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What is the role of chaplaincy in the delivery of restorative justice in prisons in England and Wales? A case-study of HMP Birmingham

Isik, Harun (2010)
M.Phil. thesis, University of Birmingham.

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This study analyzes the role of chaplaincy in the delivery of restorative justice in prisons in England and Wales in the light of its historical development from 1773 until the present day. Furthermore it scrutinizes HMP Birmingham chaplaincy service as a sample. Firstly, it evaluates the penal history of England and Wales: utilitarianism and restorative justice (RJ). Rehabilitation idea which religious reformers pioneered combined with utilitarianism and the prison chaplains became one of the first representatives of rehabilitation process. The initiation of RJ introduced some faith-based programmes to the PSC. In addition, it analyzes the relationship between restorative justice and religion. Secondly, it examines the PSC in three periods of time. Non-Christian faith representatives took their place the first time in the PSC in 1952. The exclusive idea of the PSC replaced with inclusive rationale after 1999 because of the growth number of non-Christian prisoners, RJ process, multi-faith and multi-cultural atmosphere of England and Wales. Non-Christian chaplains were employed at different levels of the PSC under equal rights and responsibilities. Moreover, it scrutinizes the link between PSC and restorative justice. Thirdly, it evaluates the practical field with the example of HMP Birmingham considering the findings in theoretical field. HM Birmingham chaplaincy service reflects inclusive and multi-faith atmosphere with its chaplains and activities in the best way. Their contemporary role is to accomplish statutory duties, provide religious and pastoral care to the prisoners and prison staff. The role of religious care, pastoral care and faith-based programmes in restorative justice process was analyzed as well.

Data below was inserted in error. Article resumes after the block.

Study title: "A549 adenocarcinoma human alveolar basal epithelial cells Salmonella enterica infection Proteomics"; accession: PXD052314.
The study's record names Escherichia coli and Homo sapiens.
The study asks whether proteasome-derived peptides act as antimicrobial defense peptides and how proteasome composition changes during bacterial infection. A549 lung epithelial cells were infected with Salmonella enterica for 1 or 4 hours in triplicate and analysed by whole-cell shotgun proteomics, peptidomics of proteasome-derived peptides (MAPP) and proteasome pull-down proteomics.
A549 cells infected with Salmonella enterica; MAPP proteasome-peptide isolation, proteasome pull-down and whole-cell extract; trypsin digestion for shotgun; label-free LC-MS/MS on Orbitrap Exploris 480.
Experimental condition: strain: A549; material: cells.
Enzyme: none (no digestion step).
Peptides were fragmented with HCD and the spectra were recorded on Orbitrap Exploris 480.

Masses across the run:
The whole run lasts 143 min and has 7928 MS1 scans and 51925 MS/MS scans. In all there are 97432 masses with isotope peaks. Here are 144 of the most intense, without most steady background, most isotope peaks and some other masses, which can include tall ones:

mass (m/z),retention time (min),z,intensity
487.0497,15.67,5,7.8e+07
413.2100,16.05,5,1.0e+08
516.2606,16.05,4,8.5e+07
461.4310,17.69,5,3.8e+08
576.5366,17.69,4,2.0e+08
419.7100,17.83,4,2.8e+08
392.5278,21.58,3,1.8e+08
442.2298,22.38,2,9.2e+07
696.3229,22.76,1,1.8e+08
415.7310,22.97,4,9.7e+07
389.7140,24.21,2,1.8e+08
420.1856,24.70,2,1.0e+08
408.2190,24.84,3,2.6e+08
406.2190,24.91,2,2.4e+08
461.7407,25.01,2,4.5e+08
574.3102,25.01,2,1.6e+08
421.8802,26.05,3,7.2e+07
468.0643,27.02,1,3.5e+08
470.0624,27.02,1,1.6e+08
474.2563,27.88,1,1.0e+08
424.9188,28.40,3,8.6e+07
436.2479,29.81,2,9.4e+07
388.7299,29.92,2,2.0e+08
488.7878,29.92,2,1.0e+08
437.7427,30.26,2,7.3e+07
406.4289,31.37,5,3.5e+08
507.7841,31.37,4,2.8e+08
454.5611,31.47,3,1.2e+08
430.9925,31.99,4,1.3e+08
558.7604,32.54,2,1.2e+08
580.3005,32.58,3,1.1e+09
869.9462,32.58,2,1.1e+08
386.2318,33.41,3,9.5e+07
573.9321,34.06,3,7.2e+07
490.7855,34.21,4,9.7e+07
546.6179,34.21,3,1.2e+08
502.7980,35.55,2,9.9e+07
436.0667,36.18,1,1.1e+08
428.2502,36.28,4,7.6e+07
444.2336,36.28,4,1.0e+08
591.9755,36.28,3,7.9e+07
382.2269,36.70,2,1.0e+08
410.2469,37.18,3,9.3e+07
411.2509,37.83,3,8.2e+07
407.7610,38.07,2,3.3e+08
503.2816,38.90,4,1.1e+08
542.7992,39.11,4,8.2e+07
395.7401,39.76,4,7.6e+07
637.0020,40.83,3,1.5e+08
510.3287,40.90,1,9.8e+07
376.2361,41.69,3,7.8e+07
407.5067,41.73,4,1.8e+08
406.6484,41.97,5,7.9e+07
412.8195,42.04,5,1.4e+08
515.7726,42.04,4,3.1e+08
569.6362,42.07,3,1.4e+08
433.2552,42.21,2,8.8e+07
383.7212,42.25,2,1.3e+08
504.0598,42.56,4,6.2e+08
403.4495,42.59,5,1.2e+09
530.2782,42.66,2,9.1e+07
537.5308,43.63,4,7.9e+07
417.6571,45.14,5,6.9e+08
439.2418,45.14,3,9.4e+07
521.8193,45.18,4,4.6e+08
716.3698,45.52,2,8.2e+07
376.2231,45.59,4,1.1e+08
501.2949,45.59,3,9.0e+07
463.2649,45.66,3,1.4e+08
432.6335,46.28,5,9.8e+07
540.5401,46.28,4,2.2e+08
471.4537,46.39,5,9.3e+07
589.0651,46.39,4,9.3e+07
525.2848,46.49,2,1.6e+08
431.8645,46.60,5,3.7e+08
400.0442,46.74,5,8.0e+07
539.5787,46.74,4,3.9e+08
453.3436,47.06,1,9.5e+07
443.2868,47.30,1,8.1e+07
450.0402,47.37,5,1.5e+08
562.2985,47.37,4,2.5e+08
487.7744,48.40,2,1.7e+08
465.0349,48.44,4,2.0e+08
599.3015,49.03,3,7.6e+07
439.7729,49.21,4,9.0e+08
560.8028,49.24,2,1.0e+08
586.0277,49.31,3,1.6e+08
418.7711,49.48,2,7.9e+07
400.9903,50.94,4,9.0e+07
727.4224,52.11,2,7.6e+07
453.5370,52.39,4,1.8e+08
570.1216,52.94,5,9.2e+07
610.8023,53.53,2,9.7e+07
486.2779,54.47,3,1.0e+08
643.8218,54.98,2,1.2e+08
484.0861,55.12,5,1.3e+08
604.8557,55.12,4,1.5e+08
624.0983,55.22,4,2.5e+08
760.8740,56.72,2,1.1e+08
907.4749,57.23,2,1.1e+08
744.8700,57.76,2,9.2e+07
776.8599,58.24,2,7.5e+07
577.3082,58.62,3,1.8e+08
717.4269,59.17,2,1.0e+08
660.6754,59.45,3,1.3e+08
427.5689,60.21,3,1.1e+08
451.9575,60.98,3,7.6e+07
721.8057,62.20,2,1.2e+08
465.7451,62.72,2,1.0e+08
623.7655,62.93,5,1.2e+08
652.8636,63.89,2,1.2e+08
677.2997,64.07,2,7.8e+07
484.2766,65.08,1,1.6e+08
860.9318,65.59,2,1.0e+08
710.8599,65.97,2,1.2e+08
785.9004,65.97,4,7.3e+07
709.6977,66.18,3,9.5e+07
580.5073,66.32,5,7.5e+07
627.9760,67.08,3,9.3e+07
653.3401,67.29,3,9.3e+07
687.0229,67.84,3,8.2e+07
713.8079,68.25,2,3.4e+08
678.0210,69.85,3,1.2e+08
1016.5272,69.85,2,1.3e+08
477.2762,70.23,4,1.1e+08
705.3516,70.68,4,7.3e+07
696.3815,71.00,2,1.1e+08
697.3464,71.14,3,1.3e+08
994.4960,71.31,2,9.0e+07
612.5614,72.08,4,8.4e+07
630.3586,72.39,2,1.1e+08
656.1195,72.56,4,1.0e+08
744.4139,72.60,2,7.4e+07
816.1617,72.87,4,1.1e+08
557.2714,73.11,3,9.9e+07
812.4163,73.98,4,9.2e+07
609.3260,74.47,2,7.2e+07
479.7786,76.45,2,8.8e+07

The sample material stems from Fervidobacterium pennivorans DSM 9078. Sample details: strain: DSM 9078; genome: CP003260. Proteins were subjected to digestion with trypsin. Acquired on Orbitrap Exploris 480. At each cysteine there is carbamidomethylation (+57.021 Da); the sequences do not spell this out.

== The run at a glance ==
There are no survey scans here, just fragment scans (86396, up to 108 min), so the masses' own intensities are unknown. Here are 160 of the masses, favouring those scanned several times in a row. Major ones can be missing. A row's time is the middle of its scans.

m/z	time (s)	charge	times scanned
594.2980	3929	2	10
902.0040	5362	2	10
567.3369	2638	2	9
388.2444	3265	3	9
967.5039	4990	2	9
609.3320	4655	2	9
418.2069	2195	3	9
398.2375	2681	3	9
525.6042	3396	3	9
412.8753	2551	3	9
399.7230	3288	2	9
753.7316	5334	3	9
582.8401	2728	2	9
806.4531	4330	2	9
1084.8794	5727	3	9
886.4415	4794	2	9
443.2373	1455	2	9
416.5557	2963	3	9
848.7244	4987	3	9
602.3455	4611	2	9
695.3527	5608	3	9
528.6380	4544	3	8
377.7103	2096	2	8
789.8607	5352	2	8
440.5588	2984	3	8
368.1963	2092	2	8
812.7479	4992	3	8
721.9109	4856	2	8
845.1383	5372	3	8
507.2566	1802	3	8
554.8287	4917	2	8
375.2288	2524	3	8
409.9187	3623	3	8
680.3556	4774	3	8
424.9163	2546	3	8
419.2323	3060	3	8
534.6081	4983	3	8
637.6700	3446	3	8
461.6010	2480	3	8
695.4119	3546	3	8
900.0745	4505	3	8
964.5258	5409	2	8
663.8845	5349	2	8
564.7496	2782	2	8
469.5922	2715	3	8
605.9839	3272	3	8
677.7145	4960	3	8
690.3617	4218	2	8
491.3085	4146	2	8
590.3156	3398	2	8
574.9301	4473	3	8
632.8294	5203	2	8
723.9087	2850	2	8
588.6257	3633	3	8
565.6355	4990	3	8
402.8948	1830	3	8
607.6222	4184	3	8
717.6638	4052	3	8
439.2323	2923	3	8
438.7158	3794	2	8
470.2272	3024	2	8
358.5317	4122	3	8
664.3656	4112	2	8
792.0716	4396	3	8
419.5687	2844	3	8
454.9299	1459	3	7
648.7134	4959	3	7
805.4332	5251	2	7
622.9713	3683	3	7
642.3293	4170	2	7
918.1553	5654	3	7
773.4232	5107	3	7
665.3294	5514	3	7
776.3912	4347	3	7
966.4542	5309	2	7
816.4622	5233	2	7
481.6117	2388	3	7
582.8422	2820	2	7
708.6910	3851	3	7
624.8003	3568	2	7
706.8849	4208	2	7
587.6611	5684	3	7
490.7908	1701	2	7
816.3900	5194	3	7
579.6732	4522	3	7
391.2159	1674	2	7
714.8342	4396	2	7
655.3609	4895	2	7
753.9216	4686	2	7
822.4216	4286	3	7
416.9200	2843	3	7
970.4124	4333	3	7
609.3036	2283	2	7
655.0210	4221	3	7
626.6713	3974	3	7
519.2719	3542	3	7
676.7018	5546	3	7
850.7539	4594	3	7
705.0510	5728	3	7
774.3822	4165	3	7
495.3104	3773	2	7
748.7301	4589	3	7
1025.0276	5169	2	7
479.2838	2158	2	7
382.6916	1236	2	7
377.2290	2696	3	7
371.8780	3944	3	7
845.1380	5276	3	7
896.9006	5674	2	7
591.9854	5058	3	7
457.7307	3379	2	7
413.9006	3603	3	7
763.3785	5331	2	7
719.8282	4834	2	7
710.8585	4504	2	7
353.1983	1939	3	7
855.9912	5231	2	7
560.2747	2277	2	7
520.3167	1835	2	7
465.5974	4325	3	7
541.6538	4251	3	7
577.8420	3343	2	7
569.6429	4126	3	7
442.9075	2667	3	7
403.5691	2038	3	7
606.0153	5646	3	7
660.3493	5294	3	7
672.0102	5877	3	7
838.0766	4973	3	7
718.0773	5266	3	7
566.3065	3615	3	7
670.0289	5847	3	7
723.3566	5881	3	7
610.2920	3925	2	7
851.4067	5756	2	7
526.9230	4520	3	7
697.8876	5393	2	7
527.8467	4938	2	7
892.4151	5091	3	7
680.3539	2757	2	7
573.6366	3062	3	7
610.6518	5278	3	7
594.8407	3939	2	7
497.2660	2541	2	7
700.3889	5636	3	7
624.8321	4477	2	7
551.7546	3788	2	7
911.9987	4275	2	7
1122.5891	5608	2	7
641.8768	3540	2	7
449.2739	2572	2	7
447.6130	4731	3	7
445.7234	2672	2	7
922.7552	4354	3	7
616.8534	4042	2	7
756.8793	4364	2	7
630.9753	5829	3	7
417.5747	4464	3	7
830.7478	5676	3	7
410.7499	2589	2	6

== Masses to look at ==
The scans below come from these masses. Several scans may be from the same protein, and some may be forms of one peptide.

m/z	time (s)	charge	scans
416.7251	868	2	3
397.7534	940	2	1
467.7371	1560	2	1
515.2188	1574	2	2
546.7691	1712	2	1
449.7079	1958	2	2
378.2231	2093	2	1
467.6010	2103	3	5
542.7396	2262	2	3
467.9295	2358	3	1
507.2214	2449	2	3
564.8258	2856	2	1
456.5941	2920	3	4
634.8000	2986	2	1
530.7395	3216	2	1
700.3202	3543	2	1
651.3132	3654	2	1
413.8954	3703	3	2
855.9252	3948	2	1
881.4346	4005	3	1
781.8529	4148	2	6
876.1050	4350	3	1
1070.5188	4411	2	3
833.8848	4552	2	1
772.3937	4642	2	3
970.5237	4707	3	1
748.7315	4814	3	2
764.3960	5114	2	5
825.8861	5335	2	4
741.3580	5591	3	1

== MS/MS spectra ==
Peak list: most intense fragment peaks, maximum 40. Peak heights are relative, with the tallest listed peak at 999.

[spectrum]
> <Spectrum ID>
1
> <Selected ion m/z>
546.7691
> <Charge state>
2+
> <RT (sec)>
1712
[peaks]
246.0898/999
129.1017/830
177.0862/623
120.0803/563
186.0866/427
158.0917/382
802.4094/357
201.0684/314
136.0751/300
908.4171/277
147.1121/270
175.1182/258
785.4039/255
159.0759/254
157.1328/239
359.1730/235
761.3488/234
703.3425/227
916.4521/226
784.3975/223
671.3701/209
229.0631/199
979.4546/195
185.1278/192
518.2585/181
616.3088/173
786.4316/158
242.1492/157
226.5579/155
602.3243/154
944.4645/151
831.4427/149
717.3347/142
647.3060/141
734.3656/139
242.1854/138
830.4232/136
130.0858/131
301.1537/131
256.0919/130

Type of Work:M.Phil. thesis.
Supervisor(s):Thomas, David
School/Faculty:Colleges (2008 onwards) > College of Arts & Law
Department:Department of Theology and Religions
Subjects:K Law (General)
BL Religion
HV Social pathology. Social and public welfare
Institution:University of Birmingham
ID Code:1242
This unpublished thesis/dissertation is copyright of the author and/or third parties. The intellectual property rights of the author or third parties in respect of this work are as defined by The Copyright Designs and Patents Act 1988 or as modified by any successor legislation. Any use made of information contained in this thesis/dissertation must be in accordance with that legislation and must be properly acknowledged. Further distribution or reproduction in any format is prohibited without the permission of the copyright holder.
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